- Physical signs. Signs of IV drug use include needle marks located on the forearms, legs, and feet. There may be bruising, scabs, and unhealed track marks. The skin may be red and swollen if cellulitis has developed. Other physical signs include nodding off, sudden weight loss, constant sniffing and runny nose, chronic constipation, tiny pupils, and greyish or yellowish skin pallor.
- Behavioral signs. Individuals abusing heroin will become more secretive. They may avoid eye contact, exhibit isolating behaviors and withdraw from family and friends, have incoherent speech, become apathetic and lethargic, lose interest in their usual activities and hobbies, steal or borrow money to support the habit, sleep more, engage in deceitful behavior, exhibit mood swings, and ignore personal hygiene.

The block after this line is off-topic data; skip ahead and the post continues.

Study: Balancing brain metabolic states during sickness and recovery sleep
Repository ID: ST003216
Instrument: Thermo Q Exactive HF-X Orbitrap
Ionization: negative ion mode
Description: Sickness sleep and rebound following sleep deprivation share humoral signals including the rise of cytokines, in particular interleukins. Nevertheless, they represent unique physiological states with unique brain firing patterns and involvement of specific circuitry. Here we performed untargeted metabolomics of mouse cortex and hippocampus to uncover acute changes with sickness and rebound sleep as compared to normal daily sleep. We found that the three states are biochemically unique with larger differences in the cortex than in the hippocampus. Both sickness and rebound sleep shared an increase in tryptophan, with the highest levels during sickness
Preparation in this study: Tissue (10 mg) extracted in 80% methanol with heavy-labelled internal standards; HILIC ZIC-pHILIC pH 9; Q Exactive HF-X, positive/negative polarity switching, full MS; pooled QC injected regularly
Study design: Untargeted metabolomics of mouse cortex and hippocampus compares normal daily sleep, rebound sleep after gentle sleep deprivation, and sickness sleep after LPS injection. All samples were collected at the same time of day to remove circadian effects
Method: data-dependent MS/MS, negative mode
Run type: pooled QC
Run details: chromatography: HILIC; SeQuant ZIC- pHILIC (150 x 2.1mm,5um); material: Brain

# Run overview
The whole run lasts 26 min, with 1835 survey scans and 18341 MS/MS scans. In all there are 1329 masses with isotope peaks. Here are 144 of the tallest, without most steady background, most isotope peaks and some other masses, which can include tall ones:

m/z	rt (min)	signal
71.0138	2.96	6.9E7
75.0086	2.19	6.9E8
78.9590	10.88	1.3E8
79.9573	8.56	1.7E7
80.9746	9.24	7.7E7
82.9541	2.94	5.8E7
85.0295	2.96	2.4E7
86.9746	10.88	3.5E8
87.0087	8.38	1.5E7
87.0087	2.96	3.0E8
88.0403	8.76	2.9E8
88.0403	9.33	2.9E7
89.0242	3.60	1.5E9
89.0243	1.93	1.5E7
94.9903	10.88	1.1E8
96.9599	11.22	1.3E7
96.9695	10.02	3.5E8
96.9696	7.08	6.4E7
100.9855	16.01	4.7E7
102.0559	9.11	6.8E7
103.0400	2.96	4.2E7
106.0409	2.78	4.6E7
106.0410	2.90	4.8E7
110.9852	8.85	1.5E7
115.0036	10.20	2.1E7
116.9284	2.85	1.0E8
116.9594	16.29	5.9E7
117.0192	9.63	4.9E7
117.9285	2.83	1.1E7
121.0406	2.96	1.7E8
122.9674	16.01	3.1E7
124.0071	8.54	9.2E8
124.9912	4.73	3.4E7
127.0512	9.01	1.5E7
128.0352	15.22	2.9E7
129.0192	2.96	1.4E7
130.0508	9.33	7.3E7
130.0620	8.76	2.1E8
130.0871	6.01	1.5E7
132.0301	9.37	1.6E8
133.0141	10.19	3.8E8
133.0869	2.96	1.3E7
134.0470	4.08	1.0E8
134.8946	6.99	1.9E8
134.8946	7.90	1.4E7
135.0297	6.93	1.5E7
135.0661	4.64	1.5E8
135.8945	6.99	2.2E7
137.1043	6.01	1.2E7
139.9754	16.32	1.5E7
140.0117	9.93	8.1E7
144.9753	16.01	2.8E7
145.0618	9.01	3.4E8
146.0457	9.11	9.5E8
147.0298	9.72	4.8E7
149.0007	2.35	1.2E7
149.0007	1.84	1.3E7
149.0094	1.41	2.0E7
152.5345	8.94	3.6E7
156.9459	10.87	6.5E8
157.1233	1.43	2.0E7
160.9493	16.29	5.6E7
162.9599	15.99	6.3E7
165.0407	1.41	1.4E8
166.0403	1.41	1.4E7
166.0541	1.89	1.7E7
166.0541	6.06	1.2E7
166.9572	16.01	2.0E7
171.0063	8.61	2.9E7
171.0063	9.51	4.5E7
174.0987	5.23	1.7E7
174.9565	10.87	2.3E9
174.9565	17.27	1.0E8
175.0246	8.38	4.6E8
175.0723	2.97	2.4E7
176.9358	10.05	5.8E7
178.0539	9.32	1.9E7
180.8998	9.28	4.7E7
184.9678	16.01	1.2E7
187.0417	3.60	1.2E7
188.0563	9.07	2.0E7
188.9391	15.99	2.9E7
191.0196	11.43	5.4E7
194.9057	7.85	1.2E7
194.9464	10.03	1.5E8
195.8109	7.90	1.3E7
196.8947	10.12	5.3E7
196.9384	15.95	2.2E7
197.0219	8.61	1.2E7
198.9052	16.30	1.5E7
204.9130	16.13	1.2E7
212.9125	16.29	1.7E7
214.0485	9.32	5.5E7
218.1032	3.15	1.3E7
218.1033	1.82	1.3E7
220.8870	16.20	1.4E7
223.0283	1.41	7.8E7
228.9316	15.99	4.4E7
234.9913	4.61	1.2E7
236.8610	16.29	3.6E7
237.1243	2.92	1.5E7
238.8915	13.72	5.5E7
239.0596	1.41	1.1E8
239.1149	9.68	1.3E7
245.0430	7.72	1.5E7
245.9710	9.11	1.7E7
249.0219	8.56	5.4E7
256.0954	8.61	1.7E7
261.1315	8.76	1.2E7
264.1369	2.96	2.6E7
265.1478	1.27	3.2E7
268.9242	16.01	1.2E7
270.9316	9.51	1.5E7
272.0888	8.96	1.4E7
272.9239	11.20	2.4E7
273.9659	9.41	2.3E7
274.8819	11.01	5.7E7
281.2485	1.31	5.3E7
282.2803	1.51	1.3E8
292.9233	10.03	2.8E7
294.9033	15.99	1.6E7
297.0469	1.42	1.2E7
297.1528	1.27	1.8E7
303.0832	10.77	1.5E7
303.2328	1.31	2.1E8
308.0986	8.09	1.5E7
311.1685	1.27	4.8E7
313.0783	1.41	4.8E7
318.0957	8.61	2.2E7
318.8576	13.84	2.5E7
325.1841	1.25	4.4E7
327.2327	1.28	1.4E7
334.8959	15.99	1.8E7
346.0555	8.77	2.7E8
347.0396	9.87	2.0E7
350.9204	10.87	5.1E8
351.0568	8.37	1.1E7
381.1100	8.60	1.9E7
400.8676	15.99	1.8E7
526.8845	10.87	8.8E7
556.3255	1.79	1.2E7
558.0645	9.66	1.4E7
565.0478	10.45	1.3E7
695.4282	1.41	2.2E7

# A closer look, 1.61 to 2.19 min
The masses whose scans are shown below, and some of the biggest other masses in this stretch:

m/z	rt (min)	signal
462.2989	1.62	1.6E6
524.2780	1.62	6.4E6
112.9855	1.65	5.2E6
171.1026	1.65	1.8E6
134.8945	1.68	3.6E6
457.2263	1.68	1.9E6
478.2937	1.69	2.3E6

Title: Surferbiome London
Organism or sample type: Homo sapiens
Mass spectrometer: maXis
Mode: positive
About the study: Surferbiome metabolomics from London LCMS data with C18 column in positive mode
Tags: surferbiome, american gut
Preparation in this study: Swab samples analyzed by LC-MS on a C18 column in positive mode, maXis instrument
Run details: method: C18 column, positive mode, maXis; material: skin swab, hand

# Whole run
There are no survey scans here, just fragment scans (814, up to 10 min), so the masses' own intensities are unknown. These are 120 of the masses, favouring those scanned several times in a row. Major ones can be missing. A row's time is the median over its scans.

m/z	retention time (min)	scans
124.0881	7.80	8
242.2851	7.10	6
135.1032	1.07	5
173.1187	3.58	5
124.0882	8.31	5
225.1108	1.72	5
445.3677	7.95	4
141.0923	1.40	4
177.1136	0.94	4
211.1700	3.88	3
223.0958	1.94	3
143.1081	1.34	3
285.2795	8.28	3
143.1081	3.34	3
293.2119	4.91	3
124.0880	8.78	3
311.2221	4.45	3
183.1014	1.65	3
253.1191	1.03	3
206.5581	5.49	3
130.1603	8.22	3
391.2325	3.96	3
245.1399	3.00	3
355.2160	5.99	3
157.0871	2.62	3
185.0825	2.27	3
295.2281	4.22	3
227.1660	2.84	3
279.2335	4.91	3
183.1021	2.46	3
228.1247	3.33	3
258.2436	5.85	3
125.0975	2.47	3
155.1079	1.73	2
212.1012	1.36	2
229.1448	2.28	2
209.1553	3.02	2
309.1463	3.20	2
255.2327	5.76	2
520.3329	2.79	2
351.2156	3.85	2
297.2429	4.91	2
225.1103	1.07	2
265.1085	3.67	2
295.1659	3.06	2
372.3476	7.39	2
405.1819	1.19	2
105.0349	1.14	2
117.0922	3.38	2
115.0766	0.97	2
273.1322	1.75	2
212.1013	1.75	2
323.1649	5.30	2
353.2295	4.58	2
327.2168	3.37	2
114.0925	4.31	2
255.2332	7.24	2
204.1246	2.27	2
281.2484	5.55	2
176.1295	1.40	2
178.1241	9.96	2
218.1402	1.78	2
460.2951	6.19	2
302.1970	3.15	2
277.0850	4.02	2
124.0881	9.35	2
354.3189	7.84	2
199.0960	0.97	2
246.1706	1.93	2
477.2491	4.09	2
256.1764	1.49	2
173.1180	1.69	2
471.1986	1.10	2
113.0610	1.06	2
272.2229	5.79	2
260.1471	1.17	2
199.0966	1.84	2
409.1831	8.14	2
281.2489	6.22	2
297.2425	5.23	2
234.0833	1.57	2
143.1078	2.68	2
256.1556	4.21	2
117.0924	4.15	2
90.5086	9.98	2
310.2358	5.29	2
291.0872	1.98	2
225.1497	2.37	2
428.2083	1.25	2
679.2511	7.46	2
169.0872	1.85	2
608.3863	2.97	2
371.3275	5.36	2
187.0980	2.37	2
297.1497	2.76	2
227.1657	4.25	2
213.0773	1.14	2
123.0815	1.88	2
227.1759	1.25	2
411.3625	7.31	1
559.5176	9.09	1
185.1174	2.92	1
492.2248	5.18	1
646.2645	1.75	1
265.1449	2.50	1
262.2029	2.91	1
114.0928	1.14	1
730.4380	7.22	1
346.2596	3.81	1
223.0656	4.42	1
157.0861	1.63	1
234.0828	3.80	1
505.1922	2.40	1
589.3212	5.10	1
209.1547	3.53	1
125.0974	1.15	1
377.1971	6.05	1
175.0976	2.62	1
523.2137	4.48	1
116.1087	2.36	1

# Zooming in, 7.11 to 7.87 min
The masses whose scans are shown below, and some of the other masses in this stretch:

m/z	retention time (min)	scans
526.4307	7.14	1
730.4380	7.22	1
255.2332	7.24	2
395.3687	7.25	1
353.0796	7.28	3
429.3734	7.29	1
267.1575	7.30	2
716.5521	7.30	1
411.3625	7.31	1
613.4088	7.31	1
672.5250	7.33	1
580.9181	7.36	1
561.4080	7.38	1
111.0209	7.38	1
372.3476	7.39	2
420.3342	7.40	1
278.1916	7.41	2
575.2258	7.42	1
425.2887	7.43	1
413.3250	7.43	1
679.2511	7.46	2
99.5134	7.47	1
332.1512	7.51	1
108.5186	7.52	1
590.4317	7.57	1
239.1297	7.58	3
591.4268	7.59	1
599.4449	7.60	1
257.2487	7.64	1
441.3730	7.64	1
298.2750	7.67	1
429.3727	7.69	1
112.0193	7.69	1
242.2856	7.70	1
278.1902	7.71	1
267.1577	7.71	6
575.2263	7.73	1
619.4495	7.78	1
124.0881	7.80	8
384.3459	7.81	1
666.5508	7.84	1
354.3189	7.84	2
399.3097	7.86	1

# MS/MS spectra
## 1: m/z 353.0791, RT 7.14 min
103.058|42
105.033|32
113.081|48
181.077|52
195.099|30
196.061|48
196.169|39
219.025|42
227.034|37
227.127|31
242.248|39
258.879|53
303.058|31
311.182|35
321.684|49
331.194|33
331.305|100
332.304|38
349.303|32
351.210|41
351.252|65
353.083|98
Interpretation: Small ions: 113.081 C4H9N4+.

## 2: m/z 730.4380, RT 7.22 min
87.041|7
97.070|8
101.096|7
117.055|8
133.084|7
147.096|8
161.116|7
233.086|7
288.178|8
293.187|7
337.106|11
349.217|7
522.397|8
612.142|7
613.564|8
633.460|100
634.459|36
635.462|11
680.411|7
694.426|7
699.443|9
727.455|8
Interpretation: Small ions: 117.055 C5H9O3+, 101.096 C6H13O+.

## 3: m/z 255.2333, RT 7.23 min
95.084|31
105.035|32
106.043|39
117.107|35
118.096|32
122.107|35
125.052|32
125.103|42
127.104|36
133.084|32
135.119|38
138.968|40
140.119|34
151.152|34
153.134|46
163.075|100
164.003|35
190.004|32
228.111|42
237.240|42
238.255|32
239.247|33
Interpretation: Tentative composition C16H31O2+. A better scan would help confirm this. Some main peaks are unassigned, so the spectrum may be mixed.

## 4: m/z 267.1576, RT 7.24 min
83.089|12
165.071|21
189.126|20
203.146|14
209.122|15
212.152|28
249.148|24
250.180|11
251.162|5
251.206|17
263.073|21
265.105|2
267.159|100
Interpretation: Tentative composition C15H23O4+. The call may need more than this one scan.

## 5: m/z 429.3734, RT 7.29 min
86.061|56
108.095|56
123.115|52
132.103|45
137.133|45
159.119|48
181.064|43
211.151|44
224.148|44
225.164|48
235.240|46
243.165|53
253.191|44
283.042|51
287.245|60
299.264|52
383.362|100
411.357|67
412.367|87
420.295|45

- Withdrawal symptoms. When a heroin addict does not have access to the drug they will begin to experience withdrawal symptoms. These include stomach pain, diarrhea, vomiting, bone and joint pain, profuse sweating, chills, and fever.
Long-Term Effects of Heroin Addiction
Heroin abuse is very damaging to the body. As the addiction progresses, the individual’s health will decline, often resulting in serious medical issues. These long-term health effects include:
- Bacterial skin infections, or cellulitis
- Heart problems, including heart valve infection
- Chronic pulmonary diseases, including pneumonia
- Liver disease
- Blood clots from injection, skin tissue death, collapsed veins
- Contracting an infectious disease, such as Hepatitis B or C, HIV
Getting Treatment for a Heroin Addiction